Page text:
Obama’s Deportation Shift
Obama began his announcement in the Rose Garden, talking about DREAMers. “They are Americans in their hearts, in their minds, in every single way but one: on paper.” He talked about how they’ve been here most of their lives, done everything right, even graduated at the top of their class, to be deported to a country whose language they may not even speak. He talked about how Republicans blocked the DREAM Act which he wanted to sign and how it didn’t make sense to deport talented young people who weren’t responsible for their immigration status. “Effective immediately, the Department of Homeland Security is moving to lift this shadow from their lives” Obama said, explaining how he would authorize them to work without worrying about deportation.
This executive order will grant working papers to undocumented immigrants who qualify, as well as offering them deferred action. Along with the working papers come a social security number and driver’s licenses. These will all make huge differences in the lives of those affected; it will allow them to take part in the US economy, which they are often pushed to the margins to.
Obama’s executive order is exactly what the Republican party didn’t need right now. Obama’s Latino numbers are as high as they’ve ever been, currently placed at at 68% vs. 24% according to recent Latino Decision poll. This number is set to jump at the news, while SB 1070’s Supreme Court decision is set to fall like a hammer on conservatives. This pre-empts Rubio’s bill, which, other than perhaps SB 1070, was the biggest news looming in the immigration community.
Marco Rubio is still scrambling to get enough support in the house to pass his bill, which is an uphill battle all the way. Rubio is the fastest-rising Hispanic star in the Republican party, and he just got his momentum swept out from under him. For Rubio to avoid having his “Act” murdered in committee, he would have to make deals like E-Verify or increased, military-style policing at the borders to placate strategic politicians like Lamar Smith, neither of which the Latino community want. Obama’s executive order wouldn’t offer everything that Rubio’s bill would, such as being able to visit their families back in their countries of origin, however, it would let them work and live without the constant threat of deportation without any right-wing offsets.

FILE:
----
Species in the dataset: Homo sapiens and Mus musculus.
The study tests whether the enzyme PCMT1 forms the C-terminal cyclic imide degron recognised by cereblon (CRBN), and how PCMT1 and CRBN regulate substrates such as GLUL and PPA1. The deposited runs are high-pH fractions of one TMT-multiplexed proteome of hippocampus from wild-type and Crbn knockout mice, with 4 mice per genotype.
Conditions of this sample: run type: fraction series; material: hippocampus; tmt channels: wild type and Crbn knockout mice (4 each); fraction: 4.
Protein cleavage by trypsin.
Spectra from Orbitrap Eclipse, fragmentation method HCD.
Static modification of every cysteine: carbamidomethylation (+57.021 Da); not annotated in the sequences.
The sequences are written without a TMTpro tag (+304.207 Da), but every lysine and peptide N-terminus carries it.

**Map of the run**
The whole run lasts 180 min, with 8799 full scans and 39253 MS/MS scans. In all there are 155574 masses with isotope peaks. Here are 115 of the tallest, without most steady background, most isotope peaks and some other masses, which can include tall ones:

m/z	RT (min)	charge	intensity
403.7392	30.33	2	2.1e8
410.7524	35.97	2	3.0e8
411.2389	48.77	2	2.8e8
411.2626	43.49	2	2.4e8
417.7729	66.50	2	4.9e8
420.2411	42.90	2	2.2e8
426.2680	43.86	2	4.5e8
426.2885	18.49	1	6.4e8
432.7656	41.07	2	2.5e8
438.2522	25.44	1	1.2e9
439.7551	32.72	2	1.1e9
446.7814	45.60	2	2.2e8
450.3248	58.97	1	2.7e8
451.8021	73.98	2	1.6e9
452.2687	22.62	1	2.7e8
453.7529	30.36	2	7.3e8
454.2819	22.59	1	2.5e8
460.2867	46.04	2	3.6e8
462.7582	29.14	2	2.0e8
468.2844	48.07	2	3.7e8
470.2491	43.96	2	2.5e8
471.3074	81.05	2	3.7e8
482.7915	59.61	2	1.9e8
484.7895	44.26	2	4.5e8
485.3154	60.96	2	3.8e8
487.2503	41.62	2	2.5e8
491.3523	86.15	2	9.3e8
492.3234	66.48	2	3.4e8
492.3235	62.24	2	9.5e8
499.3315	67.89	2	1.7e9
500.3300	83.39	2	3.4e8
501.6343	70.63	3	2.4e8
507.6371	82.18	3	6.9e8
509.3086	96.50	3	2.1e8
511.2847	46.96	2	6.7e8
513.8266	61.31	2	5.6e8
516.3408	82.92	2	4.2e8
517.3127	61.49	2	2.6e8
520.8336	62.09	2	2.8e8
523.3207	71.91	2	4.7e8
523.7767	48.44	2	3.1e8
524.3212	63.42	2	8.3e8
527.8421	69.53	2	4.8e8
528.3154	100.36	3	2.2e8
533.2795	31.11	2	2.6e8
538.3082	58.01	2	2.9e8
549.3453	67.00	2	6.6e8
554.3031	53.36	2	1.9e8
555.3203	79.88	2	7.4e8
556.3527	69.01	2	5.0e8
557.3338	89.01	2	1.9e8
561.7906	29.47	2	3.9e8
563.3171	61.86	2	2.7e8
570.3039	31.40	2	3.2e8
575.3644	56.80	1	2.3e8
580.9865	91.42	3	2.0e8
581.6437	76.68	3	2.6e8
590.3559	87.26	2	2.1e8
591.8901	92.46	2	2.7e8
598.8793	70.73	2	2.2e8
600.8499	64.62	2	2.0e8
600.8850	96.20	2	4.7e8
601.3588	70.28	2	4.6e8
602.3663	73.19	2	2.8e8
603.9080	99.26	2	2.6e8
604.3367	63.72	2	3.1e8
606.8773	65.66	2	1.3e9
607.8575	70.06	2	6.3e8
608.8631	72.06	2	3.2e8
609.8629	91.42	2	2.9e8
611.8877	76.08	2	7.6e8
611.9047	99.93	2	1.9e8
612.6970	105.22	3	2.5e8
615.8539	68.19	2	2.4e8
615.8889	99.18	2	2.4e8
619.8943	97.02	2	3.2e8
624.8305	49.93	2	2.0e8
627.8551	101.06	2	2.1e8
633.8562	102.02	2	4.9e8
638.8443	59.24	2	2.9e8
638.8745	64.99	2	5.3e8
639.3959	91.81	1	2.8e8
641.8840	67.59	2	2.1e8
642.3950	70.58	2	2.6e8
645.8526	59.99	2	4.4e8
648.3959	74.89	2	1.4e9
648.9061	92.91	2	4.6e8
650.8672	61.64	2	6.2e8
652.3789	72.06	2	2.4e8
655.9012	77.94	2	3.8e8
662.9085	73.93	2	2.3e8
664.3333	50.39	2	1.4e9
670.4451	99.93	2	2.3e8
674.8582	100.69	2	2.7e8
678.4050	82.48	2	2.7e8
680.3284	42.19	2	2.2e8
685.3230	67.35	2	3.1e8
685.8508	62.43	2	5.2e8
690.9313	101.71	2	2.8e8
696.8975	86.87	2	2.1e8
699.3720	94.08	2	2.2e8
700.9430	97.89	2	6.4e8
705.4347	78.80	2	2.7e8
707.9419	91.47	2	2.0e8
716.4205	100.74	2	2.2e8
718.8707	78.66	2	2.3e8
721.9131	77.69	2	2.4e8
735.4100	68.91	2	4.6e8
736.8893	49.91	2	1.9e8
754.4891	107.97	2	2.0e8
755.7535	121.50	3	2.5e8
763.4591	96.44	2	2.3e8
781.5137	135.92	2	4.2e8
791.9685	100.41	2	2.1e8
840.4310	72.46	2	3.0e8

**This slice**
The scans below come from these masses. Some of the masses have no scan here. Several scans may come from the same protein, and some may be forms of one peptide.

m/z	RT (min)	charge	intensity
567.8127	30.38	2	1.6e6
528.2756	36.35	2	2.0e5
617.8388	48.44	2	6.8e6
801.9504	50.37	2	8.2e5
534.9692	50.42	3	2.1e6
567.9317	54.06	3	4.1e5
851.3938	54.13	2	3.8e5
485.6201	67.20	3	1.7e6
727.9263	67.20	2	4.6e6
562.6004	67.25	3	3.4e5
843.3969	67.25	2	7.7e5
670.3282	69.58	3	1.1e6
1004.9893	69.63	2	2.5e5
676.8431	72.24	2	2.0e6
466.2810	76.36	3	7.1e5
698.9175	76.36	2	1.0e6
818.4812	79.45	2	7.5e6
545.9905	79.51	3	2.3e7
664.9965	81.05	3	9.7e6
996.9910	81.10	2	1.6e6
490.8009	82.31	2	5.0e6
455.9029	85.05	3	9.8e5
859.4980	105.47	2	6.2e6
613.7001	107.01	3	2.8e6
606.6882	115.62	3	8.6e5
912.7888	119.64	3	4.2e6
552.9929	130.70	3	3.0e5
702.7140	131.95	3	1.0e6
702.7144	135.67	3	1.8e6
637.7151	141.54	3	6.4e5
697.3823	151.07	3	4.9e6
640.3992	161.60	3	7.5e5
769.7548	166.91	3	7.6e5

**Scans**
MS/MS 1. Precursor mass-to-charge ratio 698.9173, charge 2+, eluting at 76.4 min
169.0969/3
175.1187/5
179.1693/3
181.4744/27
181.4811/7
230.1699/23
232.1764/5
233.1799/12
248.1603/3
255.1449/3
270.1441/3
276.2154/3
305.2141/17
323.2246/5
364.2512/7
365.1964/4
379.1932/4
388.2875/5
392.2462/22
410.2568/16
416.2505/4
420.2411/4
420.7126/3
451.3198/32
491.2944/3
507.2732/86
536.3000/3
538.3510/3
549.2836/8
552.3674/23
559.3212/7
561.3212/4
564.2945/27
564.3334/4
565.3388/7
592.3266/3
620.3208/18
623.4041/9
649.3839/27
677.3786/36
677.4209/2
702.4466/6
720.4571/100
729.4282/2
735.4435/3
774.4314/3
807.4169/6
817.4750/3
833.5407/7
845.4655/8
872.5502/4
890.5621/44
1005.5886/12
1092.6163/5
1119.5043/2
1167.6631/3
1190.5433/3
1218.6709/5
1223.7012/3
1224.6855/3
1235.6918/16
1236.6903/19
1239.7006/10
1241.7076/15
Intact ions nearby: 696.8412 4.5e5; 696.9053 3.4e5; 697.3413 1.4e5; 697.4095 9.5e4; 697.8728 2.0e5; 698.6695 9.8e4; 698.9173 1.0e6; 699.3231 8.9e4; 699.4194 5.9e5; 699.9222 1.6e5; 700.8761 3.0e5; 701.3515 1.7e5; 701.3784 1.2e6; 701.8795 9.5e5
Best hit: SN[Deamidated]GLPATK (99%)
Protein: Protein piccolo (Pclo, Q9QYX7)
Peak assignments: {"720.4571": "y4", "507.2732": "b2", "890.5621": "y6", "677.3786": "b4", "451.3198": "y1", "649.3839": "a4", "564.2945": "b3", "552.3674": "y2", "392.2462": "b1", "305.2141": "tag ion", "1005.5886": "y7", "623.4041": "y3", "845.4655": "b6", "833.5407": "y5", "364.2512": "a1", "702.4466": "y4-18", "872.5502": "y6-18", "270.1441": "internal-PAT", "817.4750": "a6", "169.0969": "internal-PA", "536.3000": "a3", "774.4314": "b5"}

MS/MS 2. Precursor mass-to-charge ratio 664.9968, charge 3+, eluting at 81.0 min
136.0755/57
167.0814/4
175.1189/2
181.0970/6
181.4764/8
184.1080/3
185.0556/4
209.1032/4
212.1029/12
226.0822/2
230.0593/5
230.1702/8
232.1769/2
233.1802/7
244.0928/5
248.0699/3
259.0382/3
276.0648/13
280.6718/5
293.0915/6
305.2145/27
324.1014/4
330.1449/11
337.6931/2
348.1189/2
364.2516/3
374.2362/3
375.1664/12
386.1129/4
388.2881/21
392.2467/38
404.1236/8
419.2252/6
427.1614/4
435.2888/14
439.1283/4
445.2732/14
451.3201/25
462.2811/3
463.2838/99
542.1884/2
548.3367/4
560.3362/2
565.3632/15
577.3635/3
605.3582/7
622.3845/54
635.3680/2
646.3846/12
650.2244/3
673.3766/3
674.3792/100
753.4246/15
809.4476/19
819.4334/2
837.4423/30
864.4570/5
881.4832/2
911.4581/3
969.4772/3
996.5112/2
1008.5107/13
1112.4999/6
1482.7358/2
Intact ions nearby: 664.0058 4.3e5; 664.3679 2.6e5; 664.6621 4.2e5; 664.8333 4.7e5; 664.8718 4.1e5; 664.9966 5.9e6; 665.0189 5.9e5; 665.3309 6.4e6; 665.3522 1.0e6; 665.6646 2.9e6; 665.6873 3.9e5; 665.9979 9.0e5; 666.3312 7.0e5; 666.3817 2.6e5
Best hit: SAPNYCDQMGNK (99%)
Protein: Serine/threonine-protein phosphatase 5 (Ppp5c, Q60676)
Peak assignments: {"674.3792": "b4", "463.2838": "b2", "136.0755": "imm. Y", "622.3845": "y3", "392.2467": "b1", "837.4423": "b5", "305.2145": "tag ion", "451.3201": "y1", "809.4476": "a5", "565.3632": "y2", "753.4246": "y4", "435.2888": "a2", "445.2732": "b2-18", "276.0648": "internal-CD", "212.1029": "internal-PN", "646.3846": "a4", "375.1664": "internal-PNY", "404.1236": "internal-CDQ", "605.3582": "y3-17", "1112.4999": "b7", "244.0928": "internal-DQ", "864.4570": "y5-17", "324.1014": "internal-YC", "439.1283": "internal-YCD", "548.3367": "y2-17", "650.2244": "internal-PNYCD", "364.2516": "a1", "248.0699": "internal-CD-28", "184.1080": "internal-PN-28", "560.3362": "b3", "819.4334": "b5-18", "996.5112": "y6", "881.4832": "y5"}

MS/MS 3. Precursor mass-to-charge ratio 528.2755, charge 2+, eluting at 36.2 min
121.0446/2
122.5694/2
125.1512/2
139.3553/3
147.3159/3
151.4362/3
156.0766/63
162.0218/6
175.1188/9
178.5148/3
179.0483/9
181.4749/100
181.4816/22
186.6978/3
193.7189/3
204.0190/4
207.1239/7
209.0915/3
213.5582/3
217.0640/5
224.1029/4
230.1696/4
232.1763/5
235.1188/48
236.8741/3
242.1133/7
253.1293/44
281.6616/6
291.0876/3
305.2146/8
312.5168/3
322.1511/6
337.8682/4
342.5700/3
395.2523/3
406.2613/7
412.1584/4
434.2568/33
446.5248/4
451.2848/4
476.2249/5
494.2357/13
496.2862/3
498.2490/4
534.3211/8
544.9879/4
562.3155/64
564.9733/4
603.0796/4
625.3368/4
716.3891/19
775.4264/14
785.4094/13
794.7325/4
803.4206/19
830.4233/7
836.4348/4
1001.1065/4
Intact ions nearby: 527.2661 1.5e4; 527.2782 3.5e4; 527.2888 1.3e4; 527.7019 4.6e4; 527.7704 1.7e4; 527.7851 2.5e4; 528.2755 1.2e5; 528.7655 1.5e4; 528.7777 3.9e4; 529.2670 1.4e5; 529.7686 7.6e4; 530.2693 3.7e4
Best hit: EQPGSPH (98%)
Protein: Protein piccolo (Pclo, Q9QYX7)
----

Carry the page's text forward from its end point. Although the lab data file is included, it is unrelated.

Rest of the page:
Latinos have been overwhelmingly leaning towards Obama, but not particularly hard. This was largely a product of a Republican primary where Mitt was forced to the right on immigration again and again: on SB 1070, the notorious racial profiling law, he called it “a model for the nation;” he promised he would veto the DREAM Act, a law which enjoys a 91% approval rating and is very well known in the Latino community; his alternative to the DREAM Act is “Self-Deportation,” where he seizes control of local laws to deny undocumented immigrants as many government services as possible. These are all terrible stances, but Obama had been deporting record numbers of immigrants, not exactly pushing Latino communities into his arms. This could be one of the reasons why, according to a recent Wall Street Journal poll, only 68% of Latinos were enthusiastic about voting, as compared to 81% of the general public. This executive order is a game changer.
While this may not make a large difference in the Obama vs. Romney numbers overall, this will highly energize the Latino base. With articles like “Yo Decido” demonstrating the power of the Latino vote on the cover, it’s hard to to see the downside of this move for either Obama or the Latino rights movement. The right wing of the immigration debate has yet to react to this, but Obama knows that he wasn’t going to win anti-immigrant organizations like FAIR anyway.